Hanlon goes on to describe several recent initiatives to evaluate the real-world effectiveness of task-sharing models of care for severe mental illness in LMIC. These include the Programme for Improving Mental healthcare (PRIME) in Ethiopia, India, Nepal, South Africa and Uganda; the Task-Sharing for the Care of Severe mental disorders (TaSCS) trial in Ethiopia; the COllaborative Shared care to IMprove Psychosis Outcome (COSIMPO) trial in Nigeria and Ghana; the Rehabilitation Intervention for people with Schizophrenia in Ethiopia (RISE) trial; the BasicNeeds ‘mental health and development model’ in rural Kenya; the critical time intervention task sharing RedeAmericas trial in Brazil, Chile and Argentina; and the COmmunity care for People with Schizophrenia in India (COPSI) trial.
On the basis of these experiences, Hanlon outlines a way forward for research in this arena. She argues for the need to evaluate interventions using a ‘full’ task sharing model – required if we are to realistically narrow the massive treatment gap for severe mental illness in LMIC. This entails utilising primary care workers to diagnose, initiate treatment and provide ongoing care, under the training and supervision of specialists. Such approaches, she argues, will require major health system strengthening initiatives. These include developing chronic care approaches, empowering users and their families with information, engaging community health workers in adherence support, utilising mobile phone technologies for treatment support and health management information systems, and improving medication supply and utilisation. Adjacent to primary care approaches, additional resources are likely to be required for people with severe and complex problems, including specialist community-based care, livelihoods programmes, care in prisons and interventions to prevent homelessness and social complications associated with severe mental illness.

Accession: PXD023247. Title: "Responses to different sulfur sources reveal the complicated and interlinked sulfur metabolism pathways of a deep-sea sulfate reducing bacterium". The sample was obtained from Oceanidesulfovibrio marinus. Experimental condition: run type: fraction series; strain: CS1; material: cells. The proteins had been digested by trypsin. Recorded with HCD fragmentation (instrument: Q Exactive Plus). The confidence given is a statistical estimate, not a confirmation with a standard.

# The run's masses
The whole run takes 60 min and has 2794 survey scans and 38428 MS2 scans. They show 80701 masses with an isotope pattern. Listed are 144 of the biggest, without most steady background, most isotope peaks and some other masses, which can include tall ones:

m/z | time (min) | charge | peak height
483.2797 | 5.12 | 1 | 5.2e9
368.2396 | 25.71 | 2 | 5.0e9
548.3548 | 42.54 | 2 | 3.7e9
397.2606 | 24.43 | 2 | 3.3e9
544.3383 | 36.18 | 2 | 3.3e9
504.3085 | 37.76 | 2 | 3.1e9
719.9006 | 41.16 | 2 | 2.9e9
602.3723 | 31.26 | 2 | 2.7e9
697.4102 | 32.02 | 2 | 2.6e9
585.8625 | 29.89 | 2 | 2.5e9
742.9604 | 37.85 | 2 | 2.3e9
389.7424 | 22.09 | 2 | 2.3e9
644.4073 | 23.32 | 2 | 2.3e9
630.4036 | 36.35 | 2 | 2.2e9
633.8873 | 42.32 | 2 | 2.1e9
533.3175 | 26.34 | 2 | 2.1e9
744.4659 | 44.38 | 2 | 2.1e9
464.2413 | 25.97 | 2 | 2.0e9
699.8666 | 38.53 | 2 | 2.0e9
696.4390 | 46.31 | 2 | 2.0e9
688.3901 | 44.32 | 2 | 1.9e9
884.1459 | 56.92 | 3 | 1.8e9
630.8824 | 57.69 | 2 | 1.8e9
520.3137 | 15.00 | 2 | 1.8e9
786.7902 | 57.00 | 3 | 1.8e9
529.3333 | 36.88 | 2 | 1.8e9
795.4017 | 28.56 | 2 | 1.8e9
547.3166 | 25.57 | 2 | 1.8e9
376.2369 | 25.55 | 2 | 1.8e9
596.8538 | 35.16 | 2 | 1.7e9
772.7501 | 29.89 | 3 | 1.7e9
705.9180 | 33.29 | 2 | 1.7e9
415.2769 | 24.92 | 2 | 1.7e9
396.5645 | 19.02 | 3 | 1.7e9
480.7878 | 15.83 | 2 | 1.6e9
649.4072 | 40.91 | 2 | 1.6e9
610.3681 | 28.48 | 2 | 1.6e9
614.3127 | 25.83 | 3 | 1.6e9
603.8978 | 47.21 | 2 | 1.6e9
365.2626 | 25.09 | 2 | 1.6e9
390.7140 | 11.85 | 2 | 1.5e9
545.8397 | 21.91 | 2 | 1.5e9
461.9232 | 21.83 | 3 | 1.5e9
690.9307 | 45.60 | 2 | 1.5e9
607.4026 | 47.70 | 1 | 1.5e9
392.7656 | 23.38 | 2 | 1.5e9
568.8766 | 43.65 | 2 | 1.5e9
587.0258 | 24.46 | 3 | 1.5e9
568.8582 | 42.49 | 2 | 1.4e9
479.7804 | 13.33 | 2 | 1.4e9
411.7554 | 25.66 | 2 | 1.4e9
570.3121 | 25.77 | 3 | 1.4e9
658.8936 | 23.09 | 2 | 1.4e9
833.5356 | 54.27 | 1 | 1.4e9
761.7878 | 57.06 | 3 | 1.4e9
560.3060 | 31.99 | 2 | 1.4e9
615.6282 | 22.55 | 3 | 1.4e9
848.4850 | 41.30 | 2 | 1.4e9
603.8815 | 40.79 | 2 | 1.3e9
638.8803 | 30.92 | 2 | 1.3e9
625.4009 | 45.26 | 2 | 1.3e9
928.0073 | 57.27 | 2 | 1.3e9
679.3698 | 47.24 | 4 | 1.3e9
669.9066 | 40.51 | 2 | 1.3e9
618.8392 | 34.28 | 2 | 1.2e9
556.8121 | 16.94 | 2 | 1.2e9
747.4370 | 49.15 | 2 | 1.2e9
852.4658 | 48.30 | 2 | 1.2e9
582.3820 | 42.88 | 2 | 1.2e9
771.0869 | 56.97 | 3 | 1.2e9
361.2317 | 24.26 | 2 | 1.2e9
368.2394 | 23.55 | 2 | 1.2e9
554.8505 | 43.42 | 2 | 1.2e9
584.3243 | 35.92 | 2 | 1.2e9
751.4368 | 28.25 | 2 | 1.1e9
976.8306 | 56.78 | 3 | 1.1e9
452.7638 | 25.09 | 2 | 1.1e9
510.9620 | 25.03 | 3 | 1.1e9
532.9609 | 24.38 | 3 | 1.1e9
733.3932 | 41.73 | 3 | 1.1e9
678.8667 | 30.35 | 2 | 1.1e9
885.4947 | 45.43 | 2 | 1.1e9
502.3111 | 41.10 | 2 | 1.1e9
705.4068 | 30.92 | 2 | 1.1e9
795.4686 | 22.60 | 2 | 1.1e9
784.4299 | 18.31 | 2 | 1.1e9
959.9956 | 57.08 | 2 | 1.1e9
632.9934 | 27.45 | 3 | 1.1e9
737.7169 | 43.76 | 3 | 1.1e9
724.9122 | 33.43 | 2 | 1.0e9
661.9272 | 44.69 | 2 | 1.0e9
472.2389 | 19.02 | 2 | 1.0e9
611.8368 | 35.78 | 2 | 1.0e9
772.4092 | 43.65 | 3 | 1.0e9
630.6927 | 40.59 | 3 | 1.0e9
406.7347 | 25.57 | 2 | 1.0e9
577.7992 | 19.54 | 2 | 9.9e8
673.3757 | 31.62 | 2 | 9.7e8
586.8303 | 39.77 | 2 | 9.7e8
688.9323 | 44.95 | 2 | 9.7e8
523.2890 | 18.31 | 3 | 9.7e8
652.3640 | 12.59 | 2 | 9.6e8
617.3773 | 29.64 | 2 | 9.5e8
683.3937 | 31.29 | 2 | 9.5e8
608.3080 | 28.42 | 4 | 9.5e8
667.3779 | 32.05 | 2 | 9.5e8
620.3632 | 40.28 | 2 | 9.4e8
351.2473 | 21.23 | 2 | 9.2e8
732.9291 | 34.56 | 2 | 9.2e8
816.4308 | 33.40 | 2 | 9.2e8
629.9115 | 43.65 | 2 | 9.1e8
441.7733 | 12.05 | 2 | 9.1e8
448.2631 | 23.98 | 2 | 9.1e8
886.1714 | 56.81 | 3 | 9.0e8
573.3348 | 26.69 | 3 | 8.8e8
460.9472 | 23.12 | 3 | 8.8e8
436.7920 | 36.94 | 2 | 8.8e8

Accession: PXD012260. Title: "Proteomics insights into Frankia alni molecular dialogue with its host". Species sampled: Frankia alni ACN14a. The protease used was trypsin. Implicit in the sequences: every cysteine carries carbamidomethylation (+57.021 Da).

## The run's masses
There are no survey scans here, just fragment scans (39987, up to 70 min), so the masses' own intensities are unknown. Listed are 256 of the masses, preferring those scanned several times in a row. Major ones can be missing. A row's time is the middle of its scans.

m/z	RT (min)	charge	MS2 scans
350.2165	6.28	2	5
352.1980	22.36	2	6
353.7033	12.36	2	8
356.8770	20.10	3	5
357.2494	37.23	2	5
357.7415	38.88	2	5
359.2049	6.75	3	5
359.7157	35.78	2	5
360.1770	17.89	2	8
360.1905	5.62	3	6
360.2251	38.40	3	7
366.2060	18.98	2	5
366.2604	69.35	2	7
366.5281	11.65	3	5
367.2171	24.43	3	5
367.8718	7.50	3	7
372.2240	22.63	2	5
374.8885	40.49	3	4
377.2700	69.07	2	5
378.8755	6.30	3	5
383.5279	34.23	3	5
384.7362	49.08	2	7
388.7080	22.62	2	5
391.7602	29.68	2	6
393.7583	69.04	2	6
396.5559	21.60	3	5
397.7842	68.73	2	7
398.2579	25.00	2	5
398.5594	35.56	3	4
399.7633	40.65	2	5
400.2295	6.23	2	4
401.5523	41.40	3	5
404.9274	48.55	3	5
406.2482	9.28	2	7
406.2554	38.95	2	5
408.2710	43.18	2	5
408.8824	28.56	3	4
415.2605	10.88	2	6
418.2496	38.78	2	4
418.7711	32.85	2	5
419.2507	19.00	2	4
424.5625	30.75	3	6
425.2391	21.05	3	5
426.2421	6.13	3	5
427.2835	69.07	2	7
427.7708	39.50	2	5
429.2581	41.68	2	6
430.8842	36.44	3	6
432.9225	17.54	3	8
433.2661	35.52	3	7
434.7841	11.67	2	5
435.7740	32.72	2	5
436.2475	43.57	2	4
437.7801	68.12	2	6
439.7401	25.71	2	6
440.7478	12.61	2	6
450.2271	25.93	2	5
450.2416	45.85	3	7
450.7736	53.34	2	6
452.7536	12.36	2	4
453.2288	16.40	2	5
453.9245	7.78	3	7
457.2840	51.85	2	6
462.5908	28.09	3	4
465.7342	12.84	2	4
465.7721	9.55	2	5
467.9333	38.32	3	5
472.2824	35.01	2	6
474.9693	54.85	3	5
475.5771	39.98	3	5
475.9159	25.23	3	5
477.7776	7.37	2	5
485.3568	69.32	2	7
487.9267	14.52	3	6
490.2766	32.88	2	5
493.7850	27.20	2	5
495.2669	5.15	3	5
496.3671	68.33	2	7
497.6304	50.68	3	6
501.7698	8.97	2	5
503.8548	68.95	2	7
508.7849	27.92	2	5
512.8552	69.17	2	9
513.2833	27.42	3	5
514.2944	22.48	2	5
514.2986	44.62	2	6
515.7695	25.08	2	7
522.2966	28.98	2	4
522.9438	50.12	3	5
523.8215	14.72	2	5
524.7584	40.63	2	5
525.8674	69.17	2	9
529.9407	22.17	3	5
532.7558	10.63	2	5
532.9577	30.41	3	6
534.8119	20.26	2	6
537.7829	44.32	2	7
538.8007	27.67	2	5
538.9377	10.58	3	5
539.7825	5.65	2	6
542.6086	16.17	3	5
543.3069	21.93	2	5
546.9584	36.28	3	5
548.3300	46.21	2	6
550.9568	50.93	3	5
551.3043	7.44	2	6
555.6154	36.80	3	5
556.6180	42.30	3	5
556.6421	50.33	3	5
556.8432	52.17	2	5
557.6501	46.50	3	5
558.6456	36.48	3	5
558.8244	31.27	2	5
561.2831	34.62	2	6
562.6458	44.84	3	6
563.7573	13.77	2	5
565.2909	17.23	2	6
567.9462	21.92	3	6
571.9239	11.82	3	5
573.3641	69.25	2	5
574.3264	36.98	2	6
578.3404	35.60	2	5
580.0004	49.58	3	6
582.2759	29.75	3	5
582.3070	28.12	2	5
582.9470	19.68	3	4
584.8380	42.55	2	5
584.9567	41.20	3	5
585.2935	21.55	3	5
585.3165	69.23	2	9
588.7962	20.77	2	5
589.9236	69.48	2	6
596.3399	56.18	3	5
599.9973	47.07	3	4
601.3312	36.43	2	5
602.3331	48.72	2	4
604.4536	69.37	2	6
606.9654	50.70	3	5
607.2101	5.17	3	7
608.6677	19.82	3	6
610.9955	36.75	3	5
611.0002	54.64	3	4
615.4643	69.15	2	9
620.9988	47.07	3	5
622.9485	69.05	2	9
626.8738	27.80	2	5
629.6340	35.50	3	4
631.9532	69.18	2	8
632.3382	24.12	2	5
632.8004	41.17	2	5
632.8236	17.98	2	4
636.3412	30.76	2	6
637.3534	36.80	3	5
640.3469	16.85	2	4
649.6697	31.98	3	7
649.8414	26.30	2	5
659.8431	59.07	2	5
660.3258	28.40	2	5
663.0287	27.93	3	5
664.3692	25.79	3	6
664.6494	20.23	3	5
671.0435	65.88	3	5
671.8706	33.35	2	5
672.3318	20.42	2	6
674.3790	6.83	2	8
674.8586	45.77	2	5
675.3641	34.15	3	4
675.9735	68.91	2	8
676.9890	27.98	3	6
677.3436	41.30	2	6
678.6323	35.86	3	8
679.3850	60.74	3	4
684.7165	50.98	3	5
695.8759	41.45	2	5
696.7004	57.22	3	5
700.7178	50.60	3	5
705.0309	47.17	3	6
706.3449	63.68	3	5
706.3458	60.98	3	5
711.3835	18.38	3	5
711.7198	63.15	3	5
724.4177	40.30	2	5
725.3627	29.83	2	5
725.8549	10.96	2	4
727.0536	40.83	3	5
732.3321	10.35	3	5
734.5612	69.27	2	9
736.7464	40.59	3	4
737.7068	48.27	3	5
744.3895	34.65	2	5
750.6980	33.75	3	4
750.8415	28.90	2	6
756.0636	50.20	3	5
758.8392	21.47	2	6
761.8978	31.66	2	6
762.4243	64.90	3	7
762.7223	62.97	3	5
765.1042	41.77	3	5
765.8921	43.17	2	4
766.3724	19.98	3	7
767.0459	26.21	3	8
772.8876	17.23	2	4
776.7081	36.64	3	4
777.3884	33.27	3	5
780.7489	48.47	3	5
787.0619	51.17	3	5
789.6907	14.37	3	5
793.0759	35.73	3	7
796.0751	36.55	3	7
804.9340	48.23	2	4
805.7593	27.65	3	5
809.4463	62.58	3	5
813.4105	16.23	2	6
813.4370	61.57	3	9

Several common elements can be identified from the experiences of Chibanda and Hanlon. Firstly, both conduct high-quality science in challenging low-resource settings, publishing their research in the leading international journals in their field. Secondly, both have undertaken thoughtful and innovative adaptations of evidence-based interventions, in a manner that goes beyond simply adapting and applying, but involves a substantial reworking of interventions to suit local cultural and health system settings. This has entailed extensive engagement with local stakeholders in the development, adoption and delivery of interventions. Thirdly, both have conducted policy-relevant research to develop and evaluate models that are affordable and scale-able.
These innovations provide (or will provide in the coming years) substantial evidence regarding how mental healthcare can be delivered in low-income countries and poor areas of middle-income countries. This includes evidence regarding cost, feasibility, acceptability, effectiveness and scale-ability. This is vital in the context of a dearth of substantial government investment in mental health, particularly in LMIC (WHO, 2015). Development assistance for mental health remains low, both in absolute terms and as a proportion of development assistance for health (Gilbert et al. 2015). As a community of mental health researchers, practitioners and advocates, it is vital that we continue to apply our research knowledge, and campaign for greater investment in mental healthcare, particularly for the millions who suffer unnecessarily in LMIC.
This commentary is an output of the Programme for Improving Mental health carE (PRIME). The material has been funded by UK Aid from the UK Government; however, the views expressed do not necessarily reflect the UK Government's official policies.
Conflict of Interest